Flashcards in Pulmonary Anatomy and Phys Deck (26)
Which part of the lungs has the least ammount of airway resistance?
When does cartilage and goblet cells end in the lungs?
At the bronchi
Describe the cell type of the lungs
Pseudostratified ciliated columnar cells extend to beginning of terminal bronchioles and then transitions to cuboidal cells.
which portions of the lung conduct respiration?
Mostly cuboidal until you reach the alveolae and then its squamous.
What are type I pneumocytes?
make up the majority of the alveoli are thin for gas transfer.
What are type II pneumocytes?
These are surfactant secreting cells that decrease alveolar surface tension.
What are club (clara) cells?
These are nonciliated low columnar cells in the lungs that secrete a component of surfactant, degrade toxins and act as reserve cells.
What is the equation for collapsing pressure?
Collapsing pressure = 2 (surface tension) / Radius
The smaller the alveoli the .... it is to collapse
The more likely it is to collapse
Describe the number of right and left lung lobes
Right lung has three lobes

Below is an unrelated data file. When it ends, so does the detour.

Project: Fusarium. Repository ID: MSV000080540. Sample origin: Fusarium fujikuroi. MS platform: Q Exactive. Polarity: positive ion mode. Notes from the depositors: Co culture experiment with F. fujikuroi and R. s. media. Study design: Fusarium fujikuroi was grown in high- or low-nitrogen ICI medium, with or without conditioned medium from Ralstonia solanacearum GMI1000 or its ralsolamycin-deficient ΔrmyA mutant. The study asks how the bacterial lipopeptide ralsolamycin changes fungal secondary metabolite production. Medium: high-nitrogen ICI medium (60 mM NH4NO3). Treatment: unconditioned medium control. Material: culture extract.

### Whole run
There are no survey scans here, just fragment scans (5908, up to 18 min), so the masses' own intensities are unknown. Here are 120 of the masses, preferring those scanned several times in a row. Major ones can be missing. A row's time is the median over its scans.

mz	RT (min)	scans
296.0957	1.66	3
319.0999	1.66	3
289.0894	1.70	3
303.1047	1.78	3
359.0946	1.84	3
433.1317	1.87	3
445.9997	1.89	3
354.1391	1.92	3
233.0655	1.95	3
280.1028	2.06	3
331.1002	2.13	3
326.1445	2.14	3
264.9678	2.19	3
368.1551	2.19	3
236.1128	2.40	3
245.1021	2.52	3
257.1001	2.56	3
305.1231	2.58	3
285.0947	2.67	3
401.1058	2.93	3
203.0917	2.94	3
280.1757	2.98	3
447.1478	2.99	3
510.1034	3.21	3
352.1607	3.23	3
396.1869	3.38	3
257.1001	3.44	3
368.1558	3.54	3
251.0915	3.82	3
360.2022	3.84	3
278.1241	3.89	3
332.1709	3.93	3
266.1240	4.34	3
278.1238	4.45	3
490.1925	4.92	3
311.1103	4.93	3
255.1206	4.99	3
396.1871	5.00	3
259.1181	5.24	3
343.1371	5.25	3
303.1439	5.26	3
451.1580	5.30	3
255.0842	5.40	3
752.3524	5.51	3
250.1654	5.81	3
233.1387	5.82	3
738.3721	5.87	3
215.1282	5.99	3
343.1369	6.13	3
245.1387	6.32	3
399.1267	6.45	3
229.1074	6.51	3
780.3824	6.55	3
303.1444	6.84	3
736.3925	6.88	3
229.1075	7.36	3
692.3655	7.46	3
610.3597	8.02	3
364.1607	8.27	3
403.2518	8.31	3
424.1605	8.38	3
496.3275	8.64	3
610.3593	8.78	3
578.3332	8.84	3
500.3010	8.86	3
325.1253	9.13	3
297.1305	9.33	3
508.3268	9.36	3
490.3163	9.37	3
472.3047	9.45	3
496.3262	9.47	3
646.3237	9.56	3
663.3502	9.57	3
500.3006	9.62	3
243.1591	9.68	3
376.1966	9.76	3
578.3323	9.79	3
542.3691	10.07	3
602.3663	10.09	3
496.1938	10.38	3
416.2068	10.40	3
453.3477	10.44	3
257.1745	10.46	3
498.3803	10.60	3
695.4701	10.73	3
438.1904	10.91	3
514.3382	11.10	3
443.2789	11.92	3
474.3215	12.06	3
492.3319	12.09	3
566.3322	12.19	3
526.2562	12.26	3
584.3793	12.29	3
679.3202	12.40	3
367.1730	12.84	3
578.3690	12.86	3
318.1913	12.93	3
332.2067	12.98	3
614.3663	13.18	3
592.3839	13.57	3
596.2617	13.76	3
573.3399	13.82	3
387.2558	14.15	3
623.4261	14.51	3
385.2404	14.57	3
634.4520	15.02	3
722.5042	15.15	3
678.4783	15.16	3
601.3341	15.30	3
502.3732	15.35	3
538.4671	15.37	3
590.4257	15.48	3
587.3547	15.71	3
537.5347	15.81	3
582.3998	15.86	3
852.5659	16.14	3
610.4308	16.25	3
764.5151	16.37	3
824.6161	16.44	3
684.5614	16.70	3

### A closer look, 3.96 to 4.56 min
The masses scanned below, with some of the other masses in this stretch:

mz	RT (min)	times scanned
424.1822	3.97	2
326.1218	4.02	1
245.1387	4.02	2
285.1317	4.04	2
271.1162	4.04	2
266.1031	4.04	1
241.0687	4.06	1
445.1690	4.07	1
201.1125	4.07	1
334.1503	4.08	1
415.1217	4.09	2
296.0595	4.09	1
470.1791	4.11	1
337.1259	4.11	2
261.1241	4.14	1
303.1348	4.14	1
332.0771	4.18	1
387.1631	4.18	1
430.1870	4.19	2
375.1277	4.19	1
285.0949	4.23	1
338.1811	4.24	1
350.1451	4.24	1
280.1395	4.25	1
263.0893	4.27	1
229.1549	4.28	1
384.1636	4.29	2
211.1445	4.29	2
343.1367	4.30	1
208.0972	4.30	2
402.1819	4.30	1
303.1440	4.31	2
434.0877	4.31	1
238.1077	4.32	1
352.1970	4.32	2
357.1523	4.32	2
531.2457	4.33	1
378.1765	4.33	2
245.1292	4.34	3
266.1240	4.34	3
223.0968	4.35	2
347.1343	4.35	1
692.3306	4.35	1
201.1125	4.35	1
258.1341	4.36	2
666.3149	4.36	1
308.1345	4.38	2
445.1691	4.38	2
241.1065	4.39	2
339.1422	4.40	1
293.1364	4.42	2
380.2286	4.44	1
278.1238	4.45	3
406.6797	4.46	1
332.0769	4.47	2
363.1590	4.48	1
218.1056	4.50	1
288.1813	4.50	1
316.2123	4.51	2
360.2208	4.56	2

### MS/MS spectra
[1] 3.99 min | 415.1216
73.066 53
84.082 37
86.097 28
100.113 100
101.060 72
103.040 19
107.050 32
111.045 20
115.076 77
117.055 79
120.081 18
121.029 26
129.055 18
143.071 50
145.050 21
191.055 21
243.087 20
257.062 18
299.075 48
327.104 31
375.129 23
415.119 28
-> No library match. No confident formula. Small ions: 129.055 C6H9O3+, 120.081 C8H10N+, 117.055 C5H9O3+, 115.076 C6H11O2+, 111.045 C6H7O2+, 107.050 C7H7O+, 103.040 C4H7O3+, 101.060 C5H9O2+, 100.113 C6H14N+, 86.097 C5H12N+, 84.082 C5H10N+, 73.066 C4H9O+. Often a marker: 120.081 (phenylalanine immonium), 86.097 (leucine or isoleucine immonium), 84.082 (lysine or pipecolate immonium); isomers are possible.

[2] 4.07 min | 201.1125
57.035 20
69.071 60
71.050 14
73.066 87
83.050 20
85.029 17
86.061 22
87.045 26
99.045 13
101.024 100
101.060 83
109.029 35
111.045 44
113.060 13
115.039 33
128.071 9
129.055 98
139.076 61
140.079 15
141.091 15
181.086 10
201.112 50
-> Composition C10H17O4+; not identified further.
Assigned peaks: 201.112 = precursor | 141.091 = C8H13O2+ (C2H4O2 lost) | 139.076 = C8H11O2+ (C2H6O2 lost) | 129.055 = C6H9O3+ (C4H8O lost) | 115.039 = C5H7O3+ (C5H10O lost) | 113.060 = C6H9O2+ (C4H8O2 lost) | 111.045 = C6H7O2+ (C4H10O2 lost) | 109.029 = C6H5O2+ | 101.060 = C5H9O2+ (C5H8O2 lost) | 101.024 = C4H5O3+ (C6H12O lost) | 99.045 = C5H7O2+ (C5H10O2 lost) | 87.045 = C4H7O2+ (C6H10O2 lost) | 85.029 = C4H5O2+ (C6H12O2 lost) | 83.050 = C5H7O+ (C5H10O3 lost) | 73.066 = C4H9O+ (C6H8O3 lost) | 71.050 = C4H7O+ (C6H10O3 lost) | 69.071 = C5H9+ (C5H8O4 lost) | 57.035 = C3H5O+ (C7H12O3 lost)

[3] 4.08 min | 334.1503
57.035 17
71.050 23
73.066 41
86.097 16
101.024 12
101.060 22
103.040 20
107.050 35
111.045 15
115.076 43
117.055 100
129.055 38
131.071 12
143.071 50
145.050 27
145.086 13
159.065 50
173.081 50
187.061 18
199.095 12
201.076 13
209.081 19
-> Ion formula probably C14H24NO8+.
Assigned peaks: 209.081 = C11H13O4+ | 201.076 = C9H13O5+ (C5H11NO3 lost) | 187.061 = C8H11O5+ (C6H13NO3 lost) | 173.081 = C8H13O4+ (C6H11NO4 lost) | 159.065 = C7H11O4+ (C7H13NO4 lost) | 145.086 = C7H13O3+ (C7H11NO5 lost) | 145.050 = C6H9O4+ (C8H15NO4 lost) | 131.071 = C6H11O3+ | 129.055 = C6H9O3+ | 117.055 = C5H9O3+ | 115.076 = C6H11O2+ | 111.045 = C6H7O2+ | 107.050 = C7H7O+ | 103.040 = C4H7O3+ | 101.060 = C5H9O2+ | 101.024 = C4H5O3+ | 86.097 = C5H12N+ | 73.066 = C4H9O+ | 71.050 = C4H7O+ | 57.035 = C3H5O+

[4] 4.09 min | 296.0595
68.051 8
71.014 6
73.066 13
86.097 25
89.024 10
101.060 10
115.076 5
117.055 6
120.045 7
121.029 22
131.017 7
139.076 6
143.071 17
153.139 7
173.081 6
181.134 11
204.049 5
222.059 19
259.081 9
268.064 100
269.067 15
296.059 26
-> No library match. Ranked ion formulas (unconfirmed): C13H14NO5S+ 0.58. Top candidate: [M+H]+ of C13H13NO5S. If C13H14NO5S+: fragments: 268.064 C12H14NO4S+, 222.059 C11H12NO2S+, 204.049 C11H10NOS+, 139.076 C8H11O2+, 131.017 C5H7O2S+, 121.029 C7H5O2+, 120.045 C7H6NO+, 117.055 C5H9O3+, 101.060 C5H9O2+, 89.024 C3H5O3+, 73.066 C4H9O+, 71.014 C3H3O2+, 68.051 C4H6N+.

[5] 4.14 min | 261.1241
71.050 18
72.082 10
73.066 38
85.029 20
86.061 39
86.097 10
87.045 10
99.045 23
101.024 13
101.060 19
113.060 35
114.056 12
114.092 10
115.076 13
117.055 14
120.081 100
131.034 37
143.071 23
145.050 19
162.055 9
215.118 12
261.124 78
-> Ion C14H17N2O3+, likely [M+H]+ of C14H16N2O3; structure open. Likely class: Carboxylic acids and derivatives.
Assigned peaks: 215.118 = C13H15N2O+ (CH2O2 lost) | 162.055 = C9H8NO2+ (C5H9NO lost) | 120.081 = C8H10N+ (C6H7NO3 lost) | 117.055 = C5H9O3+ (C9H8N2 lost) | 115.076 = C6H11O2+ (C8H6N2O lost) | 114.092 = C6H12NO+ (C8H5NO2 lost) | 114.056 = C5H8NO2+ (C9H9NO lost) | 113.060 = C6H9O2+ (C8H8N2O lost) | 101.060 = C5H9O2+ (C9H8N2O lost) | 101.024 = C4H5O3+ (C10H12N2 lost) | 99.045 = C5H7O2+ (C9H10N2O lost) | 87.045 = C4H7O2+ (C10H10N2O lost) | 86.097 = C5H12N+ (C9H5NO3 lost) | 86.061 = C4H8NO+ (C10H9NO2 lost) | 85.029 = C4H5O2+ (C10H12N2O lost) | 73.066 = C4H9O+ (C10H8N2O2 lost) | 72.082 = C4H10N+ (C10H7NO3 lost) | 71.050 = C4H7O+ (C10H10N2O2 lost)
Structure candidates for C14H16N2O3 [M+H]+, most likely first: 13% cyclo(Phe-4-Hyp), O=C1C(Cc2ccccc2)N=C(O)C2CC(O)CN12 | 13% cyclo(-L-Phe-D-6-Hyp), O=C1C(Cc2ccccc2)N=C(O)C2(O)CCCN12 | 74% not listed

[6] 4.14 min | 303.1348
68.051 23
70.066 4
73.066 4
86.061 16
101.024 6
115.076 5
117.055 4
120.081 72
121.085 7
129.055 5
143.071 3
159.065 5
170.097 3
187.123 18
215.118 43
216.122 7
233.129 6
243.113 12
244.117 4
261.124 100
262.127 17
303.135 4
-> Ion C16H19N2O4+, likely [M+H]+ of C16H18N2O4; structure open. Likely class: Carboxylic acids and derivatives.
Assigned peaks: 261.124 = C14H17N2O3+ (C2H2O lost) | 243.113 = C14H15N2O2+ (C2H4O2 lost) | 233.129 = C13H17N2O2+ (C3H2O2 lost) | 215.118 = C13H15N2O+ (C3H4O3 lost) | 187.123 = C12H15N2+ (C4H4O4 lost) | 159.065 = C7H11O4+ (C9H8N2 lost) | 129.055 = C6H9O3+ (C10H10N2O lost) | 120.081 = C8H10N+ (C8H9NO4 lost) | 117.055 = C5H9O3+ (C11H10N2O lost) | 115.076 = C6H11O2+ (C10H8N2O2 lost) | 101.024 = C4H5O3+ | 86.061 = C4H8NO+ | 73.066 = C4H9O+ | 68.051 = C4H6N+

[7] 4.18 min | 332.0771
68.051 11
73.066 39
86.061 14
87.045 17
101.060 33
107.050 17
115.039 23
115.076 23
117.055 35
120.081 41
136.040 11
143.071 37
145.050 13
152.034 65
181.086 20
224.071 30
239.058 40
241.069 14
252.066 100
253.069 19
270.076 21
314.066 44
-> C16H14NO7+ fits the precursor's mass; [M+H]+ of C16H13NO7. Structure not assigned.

Left lung has two lobes and a lingula.
Which lung is the most common site for inhaled bodies?
Right lung because the right main stem bronchus is wider and more vertical than the left.
Describe the relation of the pulmonary artery to the bronchus at each lung hilum
Right anterior, Left Superior.
While sitting upright if you aspirate a peanut where will it end up?
right inferior portion of the lower lobe
While sitting supine if you asprate a peanut where will it end up?
Right superior portion of the lower lobe.
Describe the structures that peforate the diaphragm
I Ate Ten Eggs At Noon
IVC at T8
Esophagus at T10
Descending aorta at T12 (and azygous vein/ thoracic duct)
What nerve levels make up the phrenic nerve?
"3,4,5 keeps the diaphragm alive"
At what level does the common carotid Bifurcate?
Bifourcates at C4
At what level does the trachea bifurcate?
It Bifourcates at T4
At what level does the abdominal aorta bifurcate?
It bifourcates at L4
what is methemoglobin?
Oxidized form of Hb (Feric iron)
Does not bind O2 as readily.
Think of cyanosis and chocolate colored blood.
Nitrites and thiosulfate to treat cyanide poisoning can cause this.
How does one treat methemoglobinemia?
What is carboxyhemoglobin?
Form of Hb bound to CO in place of O2
Causes decreased O2 binding capacity with left shift in Oxygen hemogobin curve.
What is special to how pulmonary arteries react to low O2 content?
Instead of vasodilating like the rest of the body they vasoconstrict to divert away from low O2 areas.
Jugular venous distention, hepatomegaly, edema
right sided heart failure.
Why does tuberculosis thrive in the apex of the lung?
Because there is a very high ventilation rate at the apex with very little perfusion.